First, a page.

[0024] Depending on the required accuracy, more than one determination cycles can be performed. For example, the first determination cycle for determining whether the level of the tested clock signal is properly changed from a low level to a high level is performed with the first (p+1) detected points, and the second determination cycle for determining whether the level of the tested clock signal is properly changed from a high level to a low level is performed with the (p+1)th˜(2p+1)th detected points. In other words, the tested clock signal is determined to pass the verification when the tested clock signal is detected to be the first level from the first to the (p−q)th detected points, to be the second level from the (p+1)th to the (2p−q) detected points, and to be the first level again at the (2p+1) detected points. In this example, the parameters are defined by p=T2/(2*Ts), q=T1/Ts, and Te=(q+(1/2))*Ts/n. Likewise, for m determination cycles where m is a positive integer, i.e. m occurrences of level changes, the period deviation range Te of the clock signal can be calculated when the tested clock signal from the first to the (mp+1)th detected points are detected to be at predetermined alternate levels as mentioned above. Under this circumstance, the period deviation range Te is defined by a formula Te=(q+(1/2))*Ts/(m*n/2).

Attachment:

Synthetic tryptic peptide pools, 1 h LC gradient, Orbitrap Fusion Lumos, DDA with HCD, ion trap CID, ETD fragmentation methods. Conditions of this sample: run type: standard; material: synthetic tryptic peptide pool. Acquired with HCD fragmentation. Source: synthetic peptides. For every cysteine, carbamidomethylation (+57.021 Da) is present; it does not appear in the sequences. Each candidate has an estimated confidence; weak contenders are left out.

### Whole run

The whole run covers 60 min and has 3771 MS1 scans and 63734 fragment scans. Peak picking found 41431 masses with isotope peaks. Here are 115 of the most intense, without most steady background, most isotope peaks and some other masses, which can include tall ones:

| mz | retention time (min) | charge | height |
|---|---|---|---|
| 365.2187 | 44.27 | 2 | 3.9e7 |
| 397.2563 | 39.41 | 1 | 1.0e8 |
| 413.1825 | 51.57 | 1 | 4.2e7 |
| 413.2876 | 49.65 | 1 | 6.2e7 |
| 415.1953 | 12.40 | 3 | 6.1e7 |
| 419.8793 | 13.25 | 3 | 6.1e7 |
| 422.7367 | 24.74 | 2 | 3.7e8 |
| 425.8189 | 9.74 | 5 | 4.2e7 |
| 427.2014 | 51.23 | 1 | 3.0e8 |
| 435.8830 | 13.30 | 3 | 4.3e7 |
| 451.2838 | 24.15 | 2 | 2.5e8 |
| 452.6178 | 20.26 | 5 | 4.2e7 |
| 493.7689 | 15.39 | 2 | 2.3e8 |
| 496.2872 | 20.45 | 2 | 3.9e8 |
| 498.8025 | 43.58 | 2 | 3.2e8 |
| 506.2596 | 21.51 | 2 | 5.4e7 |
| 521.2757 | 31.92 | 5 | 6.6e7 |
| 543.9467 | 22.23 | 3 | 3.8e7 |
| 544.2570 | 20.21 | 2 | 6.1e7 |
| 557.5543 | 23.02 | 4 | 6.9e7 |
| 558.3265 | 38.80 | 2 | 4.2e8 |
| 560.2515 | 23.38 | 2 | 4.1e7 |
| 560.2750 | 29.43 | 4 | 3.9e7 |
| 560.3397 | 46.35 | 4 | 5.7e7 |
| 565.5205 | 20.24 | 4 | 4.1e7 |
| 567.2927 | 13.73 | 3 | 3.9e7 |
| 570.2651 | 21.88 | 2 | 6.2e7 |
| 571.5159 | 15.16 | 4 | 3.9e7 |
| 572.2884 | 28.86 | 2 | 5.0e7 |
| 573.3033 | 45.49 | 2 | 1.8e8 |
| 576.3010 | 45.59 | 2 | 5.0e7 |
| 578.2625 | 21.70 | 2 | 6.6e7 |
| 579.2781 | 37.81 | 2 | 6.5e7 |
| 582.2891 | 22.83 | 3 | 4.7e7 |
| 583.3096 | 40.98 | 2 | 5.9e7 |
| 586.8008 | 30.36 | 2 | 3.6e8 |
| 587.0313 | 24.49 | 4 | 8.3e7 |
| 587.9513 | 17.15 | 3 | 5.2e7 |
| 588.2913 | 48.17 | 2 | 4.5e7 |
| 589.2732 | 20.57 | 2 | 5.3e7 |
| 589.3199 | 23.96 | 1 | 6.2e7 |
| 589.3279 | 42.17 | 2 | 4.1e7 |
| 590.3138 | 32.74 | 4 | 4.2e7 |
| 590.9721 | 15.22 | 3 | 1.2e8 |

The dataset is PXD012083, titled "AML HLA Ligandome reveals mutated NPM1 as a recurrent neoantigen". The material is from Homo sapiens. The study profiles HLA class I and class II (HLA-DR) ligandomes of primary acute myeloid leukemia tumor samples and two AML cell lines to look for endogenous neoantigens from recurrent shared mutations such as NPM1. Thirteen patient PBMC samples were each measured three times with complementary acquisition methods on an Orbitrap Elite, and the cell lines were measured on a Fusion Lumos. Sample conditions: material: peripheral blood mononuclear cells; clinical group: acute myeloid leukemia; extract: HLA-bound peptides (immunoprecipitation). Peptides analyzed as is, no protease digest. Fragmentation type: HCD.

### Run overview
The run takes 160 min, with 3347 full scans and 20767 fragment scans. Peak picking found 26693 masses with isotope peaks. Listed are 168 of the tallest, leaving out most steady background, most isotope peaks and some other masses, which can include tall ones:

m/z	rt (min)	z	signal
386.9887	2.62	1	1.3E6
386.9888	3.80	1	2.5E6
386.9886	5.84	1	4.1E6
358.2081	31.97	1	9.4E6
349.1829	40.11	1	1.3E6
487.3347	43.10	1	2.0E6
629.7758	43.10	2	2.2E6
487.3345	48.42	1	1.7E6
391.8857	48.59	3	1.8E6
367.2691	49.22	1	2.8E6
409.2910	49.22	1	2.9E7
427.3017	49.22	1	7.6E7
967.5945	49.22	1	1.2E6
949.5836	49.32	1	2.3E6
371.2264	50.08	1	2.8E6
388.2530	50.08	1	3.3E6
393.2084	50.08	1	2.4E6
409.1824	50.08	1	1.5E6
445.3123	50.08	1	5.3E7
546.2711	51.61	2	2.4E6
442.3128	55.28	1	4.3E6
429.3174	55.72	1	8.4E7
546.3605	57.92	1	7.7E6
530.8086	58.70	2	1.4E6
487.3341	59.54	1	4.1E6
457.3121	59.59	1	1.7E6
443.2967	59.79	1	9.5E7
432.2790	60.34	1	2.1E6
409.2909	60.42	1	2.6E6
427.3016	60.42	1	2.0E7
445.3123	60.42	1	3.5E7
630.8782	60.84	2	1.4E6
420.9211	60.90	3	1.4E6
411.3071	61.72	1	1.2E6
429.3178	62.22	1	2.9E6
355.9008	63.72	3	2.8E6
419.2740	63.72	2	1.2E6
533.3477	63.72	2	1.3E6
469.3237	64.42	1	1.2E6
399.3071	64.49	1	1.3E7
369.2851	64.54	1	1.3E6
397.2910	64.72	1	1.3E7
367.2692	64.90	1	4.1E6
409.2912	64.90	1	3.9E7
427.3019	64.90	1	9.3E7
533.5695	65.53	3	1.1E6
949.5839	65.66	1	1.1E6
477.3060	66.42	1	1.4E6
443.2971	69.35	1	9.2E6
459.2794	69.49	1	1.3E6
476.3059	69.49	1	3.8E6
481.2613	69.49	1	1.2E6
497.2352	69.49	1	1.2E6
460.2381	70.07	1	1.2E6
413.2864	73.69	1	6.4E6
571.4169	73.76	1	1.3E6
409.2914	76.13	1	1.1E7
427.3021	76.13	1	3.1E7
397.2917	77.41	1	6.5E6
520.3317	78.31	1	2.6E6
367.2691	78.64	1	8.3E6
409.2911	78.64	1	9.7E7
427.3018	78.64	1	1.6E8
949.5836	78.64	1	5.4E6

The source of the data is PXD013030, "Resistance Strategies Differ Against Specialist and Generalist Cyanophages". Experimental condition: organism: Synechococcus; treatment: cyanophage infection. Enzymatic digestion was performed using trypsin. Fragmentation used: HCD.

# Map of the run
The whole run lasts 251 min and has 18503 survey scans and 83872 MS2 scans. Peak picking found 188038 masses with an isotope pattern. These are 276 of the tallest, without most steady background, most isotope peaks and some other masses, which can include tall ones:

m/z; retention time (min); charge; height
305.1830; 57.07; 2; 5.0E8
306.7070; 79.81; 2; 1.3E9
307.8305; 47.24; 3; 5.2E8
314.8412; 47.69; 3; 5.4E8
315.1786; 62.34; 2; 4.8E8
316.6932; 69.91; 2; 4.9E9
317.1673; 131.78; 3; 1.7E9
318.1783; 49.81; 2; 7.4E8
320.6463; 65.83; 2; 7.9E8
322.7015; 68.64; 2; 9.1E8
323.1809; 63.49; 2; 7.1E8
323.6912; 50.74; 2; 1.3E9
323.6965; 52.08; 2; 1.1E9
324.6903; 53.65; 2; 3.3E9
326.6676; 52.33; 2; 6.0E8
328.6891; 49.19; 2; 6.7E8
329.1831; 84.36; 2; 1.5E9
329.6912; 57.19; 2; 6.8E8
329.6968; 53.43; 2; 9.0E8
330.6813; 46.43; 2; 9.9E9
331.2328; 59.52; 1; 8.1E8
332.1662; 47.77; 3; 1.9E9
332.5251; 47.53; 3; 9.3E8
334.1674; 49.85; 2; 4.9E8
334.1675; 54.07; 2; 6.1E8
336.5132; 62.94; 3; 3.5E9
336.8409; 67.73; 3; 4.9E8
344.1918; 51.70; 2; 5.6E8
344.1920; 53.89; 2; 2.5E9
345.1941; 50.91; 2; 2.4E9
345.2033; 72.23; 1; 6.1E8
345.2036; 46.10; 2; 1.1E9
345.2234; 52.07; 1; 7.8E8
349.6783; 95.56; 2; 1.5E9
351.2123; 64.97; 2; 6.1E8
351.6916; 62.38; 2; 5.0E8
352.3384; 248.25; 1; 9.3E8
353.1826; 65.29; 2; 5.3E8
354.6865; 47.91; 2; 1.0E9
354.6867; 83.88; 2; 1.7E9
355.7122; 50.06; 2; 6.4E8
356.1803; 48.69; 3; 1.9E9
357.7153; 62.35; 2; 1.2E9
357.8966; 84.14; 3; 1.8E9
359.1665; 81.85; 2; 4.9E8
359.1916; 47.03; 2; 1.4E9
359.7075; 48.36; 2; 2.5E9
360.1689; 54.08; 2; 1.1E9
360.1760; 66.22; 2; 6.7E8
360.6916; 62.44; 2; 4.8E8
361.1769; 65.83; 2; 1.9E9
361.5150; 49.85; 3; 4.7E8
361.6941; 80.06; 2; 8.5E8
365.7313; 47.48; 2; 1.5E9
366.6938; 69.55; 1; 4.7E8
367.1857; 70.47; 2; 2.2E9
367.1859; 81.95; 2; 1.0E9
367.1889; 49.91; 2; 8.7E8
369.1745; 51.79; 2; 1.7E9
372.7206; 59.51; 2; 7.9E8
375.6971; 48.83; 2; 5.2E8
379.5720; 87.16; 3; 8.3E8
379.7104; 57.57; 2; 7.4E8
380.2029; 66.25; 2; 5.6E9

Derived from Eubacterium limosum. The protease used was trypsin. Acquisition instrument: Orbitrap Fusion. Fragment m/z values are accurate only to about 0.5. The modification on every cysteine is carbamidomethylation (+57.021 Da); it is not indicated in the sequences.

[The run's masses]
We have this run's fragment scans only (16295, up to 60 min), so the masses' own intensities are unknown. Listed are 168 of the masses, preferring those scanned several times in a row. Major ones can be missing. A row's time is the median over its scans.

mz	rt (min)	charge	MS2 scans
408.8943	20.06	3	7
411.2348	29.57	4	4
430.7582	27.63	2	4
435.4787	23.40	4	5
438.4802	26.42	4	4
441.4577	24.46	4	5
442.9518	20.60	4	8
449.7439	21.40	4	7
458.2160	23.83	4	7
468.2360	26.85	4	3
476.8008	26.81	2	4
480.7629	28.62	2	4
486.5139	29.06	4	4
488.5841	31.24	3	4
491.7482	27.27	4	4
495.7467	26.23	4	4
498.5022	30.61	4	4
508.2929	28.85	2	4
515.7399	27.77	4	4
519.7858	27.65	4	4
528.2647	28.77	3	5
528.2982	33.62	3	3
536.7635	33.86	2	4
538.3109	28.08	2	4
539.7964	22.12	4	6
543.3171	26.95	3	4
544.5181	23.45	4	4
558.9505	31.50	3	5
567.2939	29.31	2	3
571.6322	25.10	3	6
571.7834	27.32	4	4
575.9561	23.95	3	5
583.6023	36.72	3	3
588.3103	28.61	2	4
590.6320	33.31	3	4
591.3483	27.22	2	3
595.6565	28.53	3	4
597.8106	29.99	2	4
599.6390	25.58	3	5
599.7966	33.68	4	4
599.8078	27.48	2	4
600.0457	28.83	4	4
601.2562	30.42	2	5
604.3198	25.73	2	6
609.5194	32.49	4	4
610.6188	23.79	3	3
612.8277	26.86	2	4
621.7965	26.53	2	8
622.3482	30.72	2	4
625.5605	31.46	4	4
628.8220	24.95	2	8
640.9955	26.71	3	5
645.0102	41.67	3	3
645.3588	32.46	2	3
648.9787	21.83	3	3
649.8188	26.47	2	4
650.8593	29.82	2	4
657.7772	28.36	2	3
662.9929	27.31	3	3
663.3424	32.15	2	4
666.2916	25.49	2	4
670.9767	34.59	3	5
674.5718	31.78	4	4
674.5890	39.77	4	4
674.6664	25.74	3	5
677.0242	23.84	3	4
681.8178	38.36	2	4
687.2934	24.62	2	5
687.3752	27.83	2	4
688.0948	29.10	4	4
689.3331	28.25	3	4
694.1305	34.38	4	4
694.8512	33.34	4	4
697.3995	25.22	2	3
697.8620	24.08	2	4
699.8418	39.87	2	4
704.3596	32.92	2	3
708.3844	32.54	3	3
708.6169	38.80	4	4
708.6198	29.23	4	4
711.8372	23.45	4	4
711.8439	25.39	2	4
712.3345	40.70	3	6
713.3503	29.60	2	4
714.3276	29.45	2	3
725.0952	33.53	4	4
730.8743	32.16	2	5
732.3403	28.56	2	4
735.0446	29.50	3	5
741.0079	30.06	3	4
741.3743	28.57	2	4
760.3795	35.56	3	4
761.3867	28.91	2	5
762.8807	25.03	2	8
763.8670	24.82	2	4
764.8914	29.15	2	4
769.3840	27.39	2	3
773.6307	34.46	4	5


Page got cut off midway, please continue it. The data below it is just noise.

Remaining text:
[0025] Assuming in more detail that the first period T1 of the original clock signal CLK is 40 ns (frequency is 25 MHz), the third period Ts of the reference clock signal REFCLK is 20 ns, and the frequency dividing parameter n is 512 (the frequency divider 21 is a nine-bit divider), the second period T2 of the tested clock signal TESTCLK will be 40*512, and the parameters p and q are equal to 512 and 2, respectively. Therefore, ideally, the first occurrence of the rising edge of the tested clock signal TESTCLK is supposed to be within the period of time B (40 ns), and the first occurrence of the falling edge of the tested clock signal TESTCLK is supposed to be within the period of time C (40 ns). In other words, the levels from the first to the 510th detected points should be low and the levels from the 513th to the 1022th detected points should be high. Likewise, the level at the 1025th detected point should be low again.